In addition to their featured burgers, the Nitty Gritty has their famous "Gritty burger" - a 6 oz burger topped with their homemade "Gritty" super-secret sauce what has been described as being a sour cream base. They also have a Wisconsin Cheddar Cheese burger, a "Pretzel Bender" burger that is served on a pretzel bun with pretzel mustard and onion rings on top, and something called the "Four Alarm Burger" - a burger topped with pepper jack cheese, jalapenos, hot sauce and jalapeno pepper bacon. I almost went with that, but remembered that we were traveling.
Also, the Nitty Gritty features a number of other items such as salads, veggie and salmon burgers, a number of variations of grilled chicken sandwiches, other sandwiches including a reuben and an Italian melt sandwich that sounded great, as well as the usual bar fare appetizers.
Cindy asked our waitress about the featured burger, the grass-fed beef burger. She said, "The beef is really lean, but it's very flavorful. I like it a lot." She said it was topped with their onion straws. Cindy ordered up one of those. She also ordered a side of fries to go with the burger. The girl said, "Our burgers are usually cooked medium-well, unless you specify." Cindy said that was fine with her. "Gritty sauce" also comes on the side with the french fries.
I hemmed and hawed for a moment going back and forth between the featured burger, the "Four Alarm Burger" and the "Roasted Garlic Burger" - topped with roasted garlic and onion straws. I finally decided upon the featured burger, medium. I decided against the fries or any of the other sides they had to offer.
After a while, our burgers came out and I had fries in my basket. When I reminded the waitress that I hadn't ordered fries she said, "Oh, that's right. Well, we won't charge you for them." (They'll take two bucks off the price of the burger without a side.)
I could immediately see they were severely overcooked. My "medium" burger were more well-done than anything. The life had been cooked completely out of both of them. I wondered if it was because of the natural beef having less fat content in it than a regular "Gritty burger". But it was charred and lifeless with no discernable taste whatsoever.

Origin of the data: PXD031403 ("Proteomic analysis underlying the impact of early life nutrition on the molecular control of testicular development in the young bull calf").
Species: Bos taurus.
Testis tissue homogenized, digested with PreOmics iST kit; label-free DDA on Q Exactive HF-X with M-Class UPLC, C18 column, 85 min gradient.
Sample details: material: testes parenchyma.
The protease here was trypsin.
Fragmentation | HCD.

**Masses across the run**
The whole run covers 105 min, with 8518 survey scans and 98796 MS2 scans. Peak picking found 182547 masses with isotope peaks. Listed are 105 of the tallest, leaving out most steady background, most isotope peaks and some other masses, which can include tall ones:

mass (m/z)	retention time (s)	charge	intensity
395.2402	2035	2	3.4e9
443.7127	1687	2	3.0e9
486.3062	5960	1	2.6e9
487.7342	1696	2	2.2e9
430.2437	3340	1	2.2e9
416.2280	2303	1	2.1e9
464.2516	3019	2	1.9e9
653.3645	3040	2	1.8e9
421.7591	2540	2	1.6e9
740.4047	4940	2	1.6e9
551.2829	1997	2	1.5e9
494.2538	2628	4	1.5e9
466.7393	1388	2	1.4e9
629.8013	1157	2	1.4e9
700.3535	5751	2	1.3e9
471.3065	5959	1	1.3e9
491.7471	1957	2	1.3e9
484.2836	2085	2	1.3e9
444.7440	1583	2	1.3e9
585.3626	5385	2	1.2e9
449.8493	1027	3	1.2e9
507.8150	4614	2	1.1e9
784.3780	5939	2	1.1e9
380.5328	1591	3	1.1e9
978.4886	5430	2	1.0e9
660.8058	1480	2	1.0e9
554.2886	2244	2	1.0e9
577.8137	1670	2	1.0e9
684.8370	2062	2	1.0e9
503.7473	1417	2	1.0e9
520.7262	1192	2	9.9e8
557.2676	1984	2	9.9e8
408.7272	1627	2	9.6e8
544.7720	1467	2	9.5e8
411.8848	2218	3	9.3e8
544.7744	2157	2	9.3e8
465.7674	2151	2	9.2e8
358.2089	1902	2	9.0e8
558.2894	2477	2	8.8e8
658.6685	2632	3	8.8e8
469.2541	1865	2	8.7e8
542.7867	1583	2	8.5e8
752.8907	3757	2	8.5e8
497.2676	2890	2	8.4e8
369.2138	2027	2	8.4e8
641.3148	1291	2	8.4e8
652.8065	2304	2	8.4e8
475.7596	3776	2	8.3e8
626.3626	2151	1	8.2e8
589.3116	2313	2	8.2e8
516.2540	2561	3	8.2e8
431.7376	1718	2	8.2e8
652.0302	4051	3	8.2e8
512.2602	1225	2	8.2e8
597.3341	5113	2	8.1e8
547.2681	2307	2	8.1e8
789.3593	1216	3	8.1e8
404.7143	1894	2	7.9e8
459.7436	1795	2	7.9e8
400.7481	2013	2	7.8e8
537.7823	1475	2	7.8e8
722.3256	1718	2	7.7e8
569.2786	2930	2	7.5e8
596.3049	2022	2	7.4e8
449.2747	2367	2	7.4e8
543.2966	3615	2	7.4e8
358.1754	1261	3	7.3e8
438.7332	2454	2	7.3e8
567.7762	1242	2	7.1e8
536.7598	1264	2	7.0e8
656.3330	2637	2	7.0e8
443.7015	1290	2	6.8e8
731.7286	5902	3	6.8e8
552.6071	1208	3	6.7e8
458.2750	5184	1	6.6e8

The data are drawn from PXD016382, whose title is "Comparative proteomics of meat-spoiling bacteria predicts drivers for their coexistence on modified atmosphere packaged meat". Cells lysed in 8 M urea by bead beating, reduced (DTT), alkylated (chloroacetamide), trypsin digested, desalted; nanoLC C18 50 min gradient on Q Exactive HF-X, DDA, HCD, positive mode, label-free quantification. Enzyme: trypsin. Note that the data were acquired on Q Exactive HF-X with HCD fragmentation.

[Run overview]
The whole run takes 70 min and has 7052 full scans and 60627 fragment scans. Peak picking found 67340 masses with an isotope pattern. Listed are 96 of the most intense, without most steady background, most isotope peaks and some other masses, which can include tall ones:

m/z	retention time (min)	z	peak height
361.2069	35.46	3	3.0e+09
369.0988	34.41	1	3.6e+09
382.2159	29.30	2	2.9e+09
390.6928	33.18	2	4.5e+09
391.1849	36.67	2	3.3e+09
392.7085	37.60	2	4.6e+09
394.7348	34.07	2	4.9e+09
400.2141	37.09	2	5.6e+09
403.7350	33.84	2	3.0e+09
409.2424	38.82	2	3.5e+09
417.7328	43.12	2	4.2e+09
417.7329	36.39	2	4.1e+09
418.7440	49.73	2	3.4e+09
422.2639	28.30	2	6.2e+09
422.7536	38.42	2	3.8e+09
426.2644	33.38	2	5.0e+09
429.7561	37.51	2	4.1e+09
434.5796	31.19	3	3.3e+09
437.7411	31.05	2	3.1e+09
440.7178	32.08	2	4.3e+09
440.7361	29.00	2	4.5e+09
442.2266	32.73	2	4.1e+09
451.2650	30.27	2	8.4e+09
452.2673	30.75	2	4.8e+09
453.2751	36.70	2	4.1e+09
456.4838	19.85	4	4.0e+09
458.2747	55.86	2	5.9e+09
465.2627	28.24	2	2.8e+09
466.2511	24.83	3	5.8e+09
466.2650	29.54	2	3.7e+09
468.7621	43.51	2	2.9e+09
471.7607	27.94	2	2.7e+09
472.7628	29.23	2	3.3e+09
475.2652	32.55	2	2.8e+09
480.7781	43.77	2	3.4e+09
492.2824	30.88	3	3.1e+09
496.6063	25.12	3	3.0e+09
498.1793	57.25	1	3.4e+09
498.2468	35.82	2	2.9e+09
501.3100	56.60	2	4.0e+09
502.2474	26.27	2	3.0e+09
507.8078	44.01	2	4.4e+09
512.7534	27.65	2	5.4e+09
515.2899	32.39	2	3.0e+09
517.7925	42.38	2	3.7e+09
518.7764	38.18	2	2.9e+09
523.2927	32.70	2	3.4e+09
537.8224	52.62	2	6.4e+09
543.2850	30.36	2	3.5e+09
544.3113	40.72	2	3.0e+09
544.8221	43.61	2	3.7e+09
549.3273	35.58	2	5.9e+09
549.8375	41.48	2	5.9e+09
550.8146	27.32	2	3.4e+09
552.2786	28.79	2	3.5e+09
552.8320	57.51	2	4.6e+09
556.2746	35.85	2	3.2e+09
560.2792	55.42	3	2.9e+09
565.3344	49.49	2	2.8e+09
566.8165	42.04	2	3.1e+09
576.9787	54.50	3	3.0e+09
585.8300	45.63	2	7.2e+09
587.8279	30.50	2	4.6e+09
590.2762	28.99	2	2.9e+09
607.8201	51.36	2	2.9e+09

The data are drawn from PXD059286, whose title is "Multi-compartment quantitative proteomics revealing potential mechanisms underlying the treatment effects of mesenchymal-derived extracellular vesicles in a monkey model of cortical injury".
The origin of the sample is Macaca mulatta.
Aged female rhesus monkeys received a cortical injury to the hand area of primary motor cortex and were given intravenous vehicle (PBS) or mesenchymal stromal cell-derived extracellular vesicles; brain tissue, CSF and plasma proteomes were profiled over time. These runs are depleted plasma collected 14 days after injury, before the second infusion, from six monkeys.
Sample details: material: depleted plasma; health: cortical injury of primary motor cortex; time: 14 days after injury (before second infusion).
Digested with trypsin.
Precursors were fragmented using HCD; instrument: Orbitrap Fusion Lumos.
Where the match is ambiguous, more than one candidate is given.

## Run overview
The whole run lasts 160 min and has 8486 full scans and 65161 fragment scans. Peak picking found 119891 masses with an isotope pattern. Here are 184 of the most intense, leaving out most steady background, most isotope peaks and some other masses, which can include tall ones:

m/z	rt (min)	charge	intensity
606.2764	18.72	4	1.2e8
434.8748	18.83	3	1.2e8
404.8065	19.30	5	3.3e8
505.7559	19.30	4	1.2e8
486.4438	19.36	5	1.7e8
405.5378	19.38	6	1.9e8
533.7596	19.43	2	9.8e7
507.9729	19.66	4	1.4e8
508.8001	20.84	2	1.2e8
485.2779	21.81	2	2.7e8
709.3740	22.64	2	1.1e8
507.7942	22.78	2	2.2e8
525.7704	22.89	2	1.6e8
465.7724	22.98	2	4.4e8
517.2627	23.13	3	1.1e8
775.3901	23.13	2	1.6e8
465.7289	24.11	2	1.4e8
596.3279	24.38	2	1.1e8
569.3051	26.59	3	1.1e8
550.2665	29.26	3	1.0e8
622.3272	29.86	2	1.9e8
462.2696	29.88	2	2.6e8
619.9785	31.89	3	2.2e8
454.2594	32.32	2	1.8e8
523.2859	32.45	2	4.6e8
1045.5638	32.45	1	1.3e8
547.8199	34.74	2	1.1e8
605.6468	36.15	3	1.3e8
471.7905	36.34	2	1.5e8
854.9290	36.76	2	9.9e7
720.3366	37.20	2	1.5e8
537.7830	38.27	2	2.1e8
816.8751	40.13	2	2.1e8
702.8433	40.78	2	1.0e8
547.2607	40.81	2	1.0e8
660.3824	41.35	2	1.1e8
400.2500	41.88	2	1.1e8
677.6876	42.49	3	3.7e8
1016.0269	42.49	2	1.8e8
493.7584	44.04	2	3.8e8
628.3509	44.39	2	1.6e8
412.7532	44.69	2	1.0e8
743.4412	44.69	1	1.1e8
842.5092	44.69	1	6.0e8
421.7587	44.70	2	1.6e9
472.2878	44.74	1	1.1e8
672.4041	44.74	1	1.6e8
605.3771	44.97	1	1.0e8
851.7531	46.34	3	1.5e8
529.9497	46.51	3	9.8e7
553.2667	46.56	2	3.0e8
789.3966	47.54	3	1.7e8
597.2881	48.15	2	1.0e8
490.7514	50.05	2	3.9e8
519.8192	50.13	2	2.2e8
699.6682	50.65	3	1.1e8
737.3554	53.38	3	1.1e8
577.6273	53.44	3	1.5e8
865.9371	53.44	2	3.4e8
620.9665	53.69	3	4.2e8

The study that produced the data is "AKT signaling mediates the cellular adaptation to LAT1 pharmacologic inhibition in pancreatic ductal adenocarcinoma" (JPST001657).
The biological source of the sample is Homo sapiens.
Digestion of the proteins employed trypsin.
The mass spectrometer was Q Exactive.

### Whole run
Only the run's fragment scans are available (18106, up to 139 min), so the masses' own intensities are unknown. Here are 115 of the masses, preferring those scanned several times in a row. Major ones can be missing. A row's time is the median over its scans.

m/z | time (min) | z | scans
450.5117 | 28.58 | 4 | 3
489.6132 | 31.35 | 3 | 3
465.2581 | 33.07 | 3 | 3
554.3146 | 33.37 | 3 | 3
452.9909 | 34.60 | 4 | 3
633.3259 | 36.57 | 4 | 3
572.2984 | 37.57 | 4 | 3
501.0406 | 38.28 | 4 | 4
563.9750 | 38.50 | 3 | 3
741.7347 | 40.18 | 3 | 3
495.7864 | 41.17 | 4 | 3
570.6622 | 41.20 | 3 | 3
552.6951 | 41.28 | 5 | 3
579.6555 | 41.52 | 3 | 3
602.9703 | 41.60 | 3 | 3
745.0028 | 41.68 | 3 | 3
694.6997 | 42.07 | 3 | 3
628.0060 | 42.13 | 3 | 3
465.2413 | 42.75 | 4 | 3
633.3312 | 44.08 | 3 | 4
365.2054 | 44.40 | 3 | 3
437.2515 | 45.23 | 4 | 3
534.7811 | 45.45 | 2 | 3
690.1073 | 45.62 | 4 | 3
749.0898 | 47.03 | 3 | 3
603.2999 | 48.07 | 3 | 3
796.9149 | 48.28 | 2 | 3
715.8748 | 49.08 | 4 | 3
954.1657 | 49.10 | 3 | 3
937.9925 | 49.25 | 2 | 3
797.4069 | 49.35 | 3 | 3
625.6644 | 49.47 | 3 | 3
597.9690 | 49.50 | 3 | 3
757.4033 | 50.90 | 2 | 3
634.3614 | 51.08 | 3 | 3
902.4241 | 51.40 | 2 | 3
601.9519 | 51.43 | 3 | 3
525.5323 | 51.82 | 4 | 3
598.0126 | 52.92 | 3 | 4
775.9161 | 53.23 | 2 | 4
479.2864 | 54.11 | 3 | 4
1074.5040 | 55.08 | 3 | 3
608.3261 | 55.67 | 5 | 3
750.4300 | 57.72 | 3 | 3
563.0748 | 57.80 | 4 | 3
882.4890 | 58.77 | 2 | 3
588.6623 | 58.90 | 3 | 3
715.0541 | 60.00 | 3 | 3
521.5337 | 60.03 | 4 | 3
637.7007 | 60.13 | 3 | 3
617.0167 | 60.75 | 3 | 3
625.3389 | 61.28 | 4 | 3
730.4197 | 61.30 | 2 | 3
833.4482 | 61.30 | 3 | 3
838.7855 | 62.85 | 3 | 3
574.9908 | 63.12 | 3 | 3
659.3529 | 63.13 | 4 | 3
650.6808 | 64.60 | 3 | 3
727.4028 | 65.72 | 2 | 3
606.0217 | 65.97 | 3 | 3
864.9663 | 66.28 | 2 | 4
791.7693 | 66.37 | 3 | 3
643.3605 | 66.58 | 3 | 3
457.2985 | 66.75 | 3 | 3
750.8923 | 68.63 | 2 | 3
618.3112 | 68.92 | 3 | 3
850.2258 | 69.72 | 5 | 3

As I was trying to gag down my burger, I felt something funny in my mouth. I knew it was something wrong. I reached into my mouth - yes, I know, bad manners at a public restaurant - and pulled out a long hair with a piece of beef dangling from it. Cindy about lost it on the spot. She went, "Eee-yew!! Yuck!!"
I called the waitress over and I pulled up the hair with the dangling piece of beef. She said, "Oh, my God! I'm so sorry. Let me get you another burger right away."
I said, "Hey, tell the cook to make it medium-rare this time. And without the hair, if he could."
She said, "I'll see to it."
I ate some of Cindy's fries as I waited for my burger. Honestly, I was losing my appetite the more I sat there and thought about pulling a long hair out of my mouth with a piece of overcooked hamburger dangling at the end. But I will say the "Gritty sauce" was a nice condiment to dip the fries in.
When the waitress brought out my second burger, she told me, "We're not going to charge you for the burger, sir." Then she stopped and winced and said, "Oh, and he gave you fries again! I'm sorry!"
I'll bet if I pitched a fit, I probably wouldn't have had to pay for either of our burgers or fries.
And I probably should have - this burger was as equally overcooked as the first one and Cindy's. I had a couple bites and gave up. The waitress came over to check on us and I said, "Quite honestly, you can take this away. This was a horrible burger and I've clearly lost my appetite." She wordlessly picked up the baskets and took them away.
The waitress brought back the bill and she had, indeed, taken off the one burger. I paid in cash and still gave her a five dollar tip because she was pretty attentive and did take care of us when we needed another beer.
The Nitty Gritty's natural burger was just horrible. One of the worst burgers I've ever tried in a restaurant. Now, I may have to go back there and try just a regular "Gritty burger" to see if it was an anomoly. I'm hoping that it was, but there was just something sort of schlocky about the whole place. It sort of reminded me of a harder-edged Happy Joe's with a horrible burger instead of a horrible pizza. But I will say my first experience at Nitty Gritty was not very good. But I'm willing to give them a second chance at some point.
(Update - I've been back. Got a Swiss cheese burger. Thankfully, no hair in the burger this time and it still wasn't all that great.)